Fear In South Africa Essay

943 words - 4 pages

Cry, the Beloved Country, a book by Alan Paton, deals with the thematic struggle of South Africa and the oppression of blacks. In it, a black parson, Stephan Kumalo, goes on a journey to find his family. Everyday holds new fear, not only for Stephan, but also for everyone in South Africa. Each character in Cry, the Beloved Country has a fear of something, and that fear proves to be an influential force in all of their lives. Stephan Kumalo has a fear of the unknown, John Kumalo has a fear of oppression, and Gertrude and Absalom have a fear of death. These fears are the driving forces of Paton's characters.

Stephan Kumalo's fear of the unknown leads him on a journey to find his family in the city of Johannesburg and its surrounding townships. He receives a letter from Johannesburg, where most of his family resides now. He is afraid to open the letter because he has not heard from any of his family in a very long time, and he does not know what to expect. Kumalo thinks that it could be either good news or bad news, but he feels that the letter is probably bad news, since it would be highly unusual for them to write. This fear of the unknown, the unexplored almost drove Kumalo to not open the letter. This would have changed the whole course of his life; he would not find out about his ailing sister, and therefore not find his son. This is one example of how fear affects the lives of Paton's characters in South Africa.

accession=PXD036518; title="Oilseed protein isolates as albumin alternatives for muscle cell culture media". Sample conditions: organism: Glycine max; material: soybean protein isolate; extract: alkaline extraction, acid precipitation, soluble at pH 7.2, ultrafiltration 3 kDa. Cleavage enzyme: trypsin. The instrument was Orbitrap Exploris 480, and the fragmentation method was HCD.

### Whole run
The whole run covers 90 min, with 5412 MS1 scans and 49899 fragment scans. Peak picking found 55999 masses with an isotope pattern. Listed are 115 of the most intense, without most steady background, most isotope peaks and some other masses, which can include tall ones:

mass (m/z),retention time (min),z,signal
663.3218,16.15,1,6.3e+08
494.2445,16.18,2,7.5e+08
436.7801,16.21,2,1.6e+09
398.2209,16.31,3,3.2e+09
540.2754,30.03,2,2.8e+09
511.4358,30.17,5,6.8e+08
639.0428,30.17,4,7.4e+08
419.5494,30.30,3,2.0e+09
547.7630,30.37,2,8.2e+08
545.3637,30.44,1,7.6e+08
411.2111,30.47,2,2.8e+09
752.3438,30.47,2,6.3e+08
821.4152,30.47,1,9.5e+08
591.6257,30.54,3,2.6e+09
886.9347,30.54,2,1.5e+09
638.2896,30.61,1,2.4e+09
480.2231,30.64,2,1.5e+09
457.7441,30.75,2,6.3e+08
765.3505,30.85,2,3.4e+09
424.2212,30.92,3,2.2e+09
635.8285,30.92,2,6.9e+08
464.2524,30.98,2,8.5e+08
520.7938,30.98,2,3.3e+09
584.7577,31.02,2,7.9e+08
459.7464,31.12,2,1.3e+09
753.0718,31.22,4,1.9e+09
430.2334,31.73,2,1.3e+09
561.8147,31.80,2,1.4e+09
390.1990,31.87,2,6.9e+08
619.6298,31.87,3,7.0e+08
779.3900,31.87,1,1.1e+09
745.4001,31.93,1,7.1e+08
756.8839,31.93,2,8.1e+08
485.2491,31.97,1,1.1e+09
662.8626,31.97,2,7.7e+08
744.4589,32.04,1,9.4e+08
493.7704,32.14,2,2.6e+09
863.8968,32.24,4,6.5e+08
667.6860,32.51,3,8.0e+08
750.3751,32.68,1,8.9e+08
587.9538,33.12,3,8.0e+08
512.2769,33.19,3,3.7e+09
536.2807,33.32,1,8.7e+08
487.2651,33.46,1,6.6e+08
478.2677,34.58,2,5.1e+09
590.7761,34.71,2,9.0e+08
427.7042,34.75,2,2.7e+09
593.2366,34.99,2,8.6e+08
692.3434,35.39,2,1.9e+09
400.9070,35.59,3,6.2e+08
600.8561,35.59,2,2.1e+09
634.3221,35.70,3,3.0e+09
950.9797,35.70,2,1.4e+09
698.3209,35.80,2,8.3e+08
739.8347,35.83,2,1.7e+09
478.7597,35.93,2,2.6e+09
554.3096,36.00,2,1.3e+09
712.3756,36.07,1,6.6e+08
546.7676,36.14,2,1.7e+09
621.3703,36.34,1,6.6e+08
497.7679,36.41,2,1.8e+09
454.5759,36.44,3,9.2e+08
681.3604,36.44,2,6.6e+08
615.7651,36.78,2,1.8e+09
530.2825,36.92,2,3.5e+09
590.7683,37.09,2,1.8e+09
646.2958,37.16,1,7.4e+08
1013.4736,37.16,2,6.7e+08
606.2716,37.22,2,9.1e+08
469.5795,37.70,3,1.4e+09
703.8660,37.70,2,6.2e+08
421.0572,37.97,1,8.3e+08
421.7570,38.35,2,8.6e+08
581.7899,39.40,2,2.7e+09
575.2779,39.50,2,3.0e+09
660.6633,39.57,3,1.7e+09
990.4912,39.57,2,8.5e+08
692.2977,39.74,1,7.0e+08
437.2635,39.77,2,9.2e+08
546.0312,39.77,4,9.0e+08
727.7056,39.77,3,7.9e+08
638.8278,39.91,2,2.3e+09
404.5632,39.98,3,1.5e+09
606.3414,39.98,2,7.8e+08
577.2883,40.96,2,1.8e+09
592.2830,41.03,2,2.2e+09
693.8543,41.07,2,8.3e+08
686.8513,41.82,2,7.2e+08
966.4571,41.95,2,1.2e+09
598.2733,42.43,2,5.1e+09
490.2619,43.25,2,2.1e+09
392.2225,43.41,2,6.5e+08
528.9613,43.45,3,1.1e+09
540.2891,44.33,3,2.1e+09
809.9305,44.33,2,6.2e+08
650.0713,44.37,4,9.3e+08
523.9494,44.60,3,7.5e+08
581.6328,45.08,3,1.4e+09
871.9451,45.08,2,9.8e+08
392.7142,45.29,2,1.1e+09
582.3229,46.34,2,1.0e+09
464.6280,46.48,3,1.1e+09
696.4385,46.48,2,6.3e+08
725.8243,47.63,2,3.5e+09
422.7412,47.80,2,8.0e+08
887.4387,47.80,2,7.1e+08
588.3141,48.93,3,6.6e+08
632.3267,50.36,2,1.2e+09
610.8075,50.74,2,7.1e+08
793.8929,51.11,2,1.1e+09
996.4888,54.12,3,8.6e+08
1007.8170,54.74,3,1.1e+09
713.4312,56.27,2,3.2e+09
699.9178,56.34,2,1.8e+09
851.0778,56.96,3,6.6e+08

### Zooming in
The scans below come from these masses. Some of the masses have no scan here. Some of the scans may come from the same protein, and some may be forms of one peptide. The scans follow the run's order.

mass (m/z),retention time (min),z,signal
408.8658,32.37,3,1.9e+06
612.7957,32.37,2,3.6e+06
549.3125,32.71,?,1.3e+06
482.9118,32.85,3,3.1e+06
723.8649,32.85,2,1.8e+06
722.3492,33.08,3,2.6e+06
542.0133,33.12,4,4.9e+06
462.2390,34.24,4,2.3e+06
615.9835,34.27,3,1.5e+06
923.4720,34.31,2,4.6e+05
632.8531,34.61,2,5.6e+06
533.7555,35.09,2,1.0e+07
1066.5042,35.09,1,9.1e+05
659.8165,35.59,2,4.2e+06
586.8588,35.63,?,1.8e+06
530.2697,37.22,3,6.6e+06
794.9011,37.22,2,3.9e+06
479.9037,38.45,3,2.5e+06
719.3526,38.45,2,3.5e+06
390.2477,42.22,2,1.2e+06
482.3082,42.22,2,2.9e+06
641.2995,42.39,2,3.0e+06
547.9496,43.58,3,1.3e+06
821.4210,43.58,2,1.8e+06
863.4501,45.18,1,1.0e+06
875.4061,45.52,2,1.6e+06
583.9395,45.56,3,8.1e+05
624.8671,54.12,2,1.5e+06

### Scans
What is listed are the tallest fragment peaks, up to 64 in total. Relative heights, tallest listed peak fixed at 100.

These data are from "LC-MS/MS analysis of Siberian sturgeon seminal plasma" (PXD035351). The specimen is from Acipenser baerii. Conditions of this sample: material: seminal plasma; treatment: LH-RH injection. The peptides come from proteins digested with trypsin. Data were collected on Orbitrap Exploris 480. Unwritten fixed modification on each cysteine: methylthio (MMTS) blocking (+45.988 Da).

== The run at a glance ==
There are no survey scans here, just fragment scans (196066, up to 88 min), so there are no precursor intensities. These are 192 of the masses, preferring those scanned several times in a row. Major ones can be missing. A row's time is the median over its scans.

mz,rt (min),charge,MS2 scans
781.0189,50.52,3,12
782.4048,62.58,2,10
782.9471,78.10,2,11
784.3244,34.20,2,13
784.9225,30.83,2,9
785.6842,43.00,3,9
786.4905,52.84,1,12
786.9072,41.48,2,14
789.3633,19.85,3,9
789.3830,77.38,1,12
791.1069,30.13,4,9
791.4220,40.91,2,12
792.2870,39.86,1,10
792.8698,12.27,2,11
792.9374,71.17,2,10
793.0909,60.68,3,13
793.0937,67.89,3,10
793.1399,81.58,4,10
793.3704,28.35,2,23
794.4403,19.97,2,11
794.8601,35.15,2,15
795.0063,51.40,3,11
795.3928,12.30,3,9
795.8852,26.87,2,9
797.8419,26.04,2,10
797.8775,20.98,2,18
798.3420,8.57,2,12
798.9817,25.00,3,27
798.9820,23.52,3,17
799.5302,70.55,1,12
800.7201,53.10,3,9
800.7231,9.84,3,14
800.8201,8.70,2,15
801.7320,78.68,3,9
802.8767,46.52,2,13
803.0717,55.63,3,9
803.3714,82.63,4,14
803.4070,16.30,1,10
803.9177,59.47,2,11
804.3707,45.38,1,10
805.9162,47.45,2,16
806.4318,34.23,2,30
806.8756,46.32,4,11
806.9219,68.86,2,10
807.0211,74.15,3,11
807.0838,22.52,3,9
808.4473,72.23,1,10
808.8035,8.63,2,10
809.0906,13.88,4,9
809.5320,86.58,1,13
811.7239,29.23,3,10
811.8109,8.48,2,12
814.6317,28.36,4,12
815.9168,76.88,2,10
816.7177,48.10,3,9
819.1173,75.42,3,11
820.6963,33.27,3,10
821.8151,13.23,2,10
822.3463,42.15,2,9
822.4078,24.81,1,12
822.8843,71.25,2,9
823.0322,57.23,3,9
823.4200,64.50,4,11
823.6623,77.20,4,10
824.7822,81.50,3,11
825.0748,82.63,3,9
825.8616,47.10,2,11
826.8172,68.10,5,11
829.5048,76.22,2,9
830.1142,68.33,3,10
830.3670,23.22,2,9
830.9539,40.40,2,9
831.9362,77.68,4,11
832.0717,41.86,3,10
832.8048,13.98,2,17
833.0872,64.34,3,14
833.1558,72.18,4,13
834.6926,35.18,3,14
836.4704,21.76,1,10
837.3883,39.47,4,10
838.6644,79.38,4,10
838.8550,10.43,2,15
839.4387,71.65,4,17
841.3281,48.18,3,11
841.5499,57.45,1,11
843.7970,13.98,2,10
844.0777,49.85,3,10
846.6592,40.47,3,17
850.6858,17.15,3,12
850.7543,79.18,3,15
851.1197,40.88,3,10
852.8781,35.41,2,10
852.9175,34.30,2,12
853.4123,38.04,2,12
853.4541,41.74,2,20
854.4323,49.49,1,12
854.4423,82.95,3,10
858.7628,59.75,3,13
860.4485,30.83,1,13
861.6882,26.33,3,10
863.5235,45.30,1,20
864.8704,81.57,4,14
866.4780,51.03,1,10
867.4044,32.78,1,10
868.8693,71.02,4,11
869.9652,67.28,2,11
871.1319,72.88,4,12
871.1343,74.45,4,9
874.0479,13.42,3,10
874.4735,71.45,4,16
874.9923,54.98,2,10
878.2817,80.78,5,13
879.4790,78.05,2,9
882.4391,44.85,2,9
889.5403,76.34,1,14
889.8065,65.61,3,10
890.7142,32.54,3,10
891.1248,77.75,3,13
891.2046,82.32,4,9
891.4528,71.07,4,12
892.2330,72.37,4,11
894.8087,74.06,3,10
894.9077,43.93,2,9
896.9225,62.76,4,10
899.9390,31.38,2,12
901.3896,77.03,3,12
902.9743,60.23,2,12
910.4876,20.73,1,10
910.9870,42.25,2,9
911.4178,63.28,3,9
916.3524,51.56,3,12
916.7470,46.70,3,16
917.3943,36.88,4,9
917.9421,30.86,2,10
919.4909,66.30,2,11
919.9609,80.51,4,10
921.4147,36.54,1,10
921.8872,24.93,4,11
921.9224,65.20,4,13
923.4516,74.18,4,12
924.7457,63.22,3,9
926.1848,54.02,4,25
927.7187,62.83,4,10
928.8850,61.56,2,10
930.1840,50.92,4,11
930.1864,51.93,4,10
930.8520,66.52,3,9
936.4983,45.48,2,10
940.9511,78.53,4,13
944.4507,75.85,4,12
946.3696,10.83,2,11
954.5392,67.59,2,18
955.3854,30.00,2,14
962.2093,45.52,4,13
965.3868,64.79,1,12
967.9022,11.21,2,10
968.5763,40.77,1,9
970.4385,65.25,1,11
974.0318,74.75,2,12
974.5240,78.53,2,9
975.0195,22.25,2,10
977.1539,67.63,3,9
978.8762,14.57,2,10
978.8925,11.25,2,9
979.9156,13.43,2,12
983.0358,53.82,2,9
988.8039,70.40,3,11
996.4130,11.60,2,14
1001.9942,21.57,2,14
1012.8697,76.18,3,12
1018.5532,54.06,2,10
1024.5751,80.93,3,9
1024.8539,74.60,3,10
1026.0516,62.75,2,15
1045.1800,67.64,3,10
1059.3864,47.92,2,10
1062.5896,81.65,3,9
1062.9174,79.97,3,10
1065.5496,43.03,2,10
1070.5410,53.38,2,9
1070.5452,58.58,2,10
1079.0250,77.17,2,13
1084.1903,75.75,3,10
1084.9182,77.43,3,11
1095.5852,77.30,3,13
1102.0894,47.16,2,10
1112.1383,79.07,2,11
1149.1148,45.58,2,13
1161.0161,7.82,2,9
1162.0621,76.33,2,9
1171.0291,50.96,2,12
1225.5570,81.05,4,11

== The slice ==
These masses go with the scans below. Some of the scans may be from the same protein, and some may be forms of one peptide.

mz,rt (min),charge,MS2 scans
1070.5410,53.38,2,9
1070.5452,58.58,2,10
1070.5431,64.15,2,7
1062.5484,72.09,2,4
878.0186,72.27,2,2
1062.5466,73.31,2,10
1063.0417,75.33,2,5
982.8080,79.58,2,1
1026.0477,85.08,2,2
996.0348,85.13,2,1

The apartheid system instills fear in all people, the fear of being oppressed, and John Kumalo is truly affected by this fear. Although John is comfortable in Johannesburg under the laws and regulations there, he is still fearful of oppression. He says to Stephan at their first meeting that in Johannesburg, he does not have to follow the chief's inane orders. In Johannesburg, he has power. And yes, he does have power, to an extent. When in the town square, preaching to a group of black people, John has the power to get the crowd worked up, but desists the idea, as white policeman are nearby. "Here is the moment for words of passion"¦ words that can waken and madden and unleash. But he knows. He knows the great power that he has, the power of which he is afraid. And the voice dies away"¦" (219). John Kumalo is afraid of his power to lead people...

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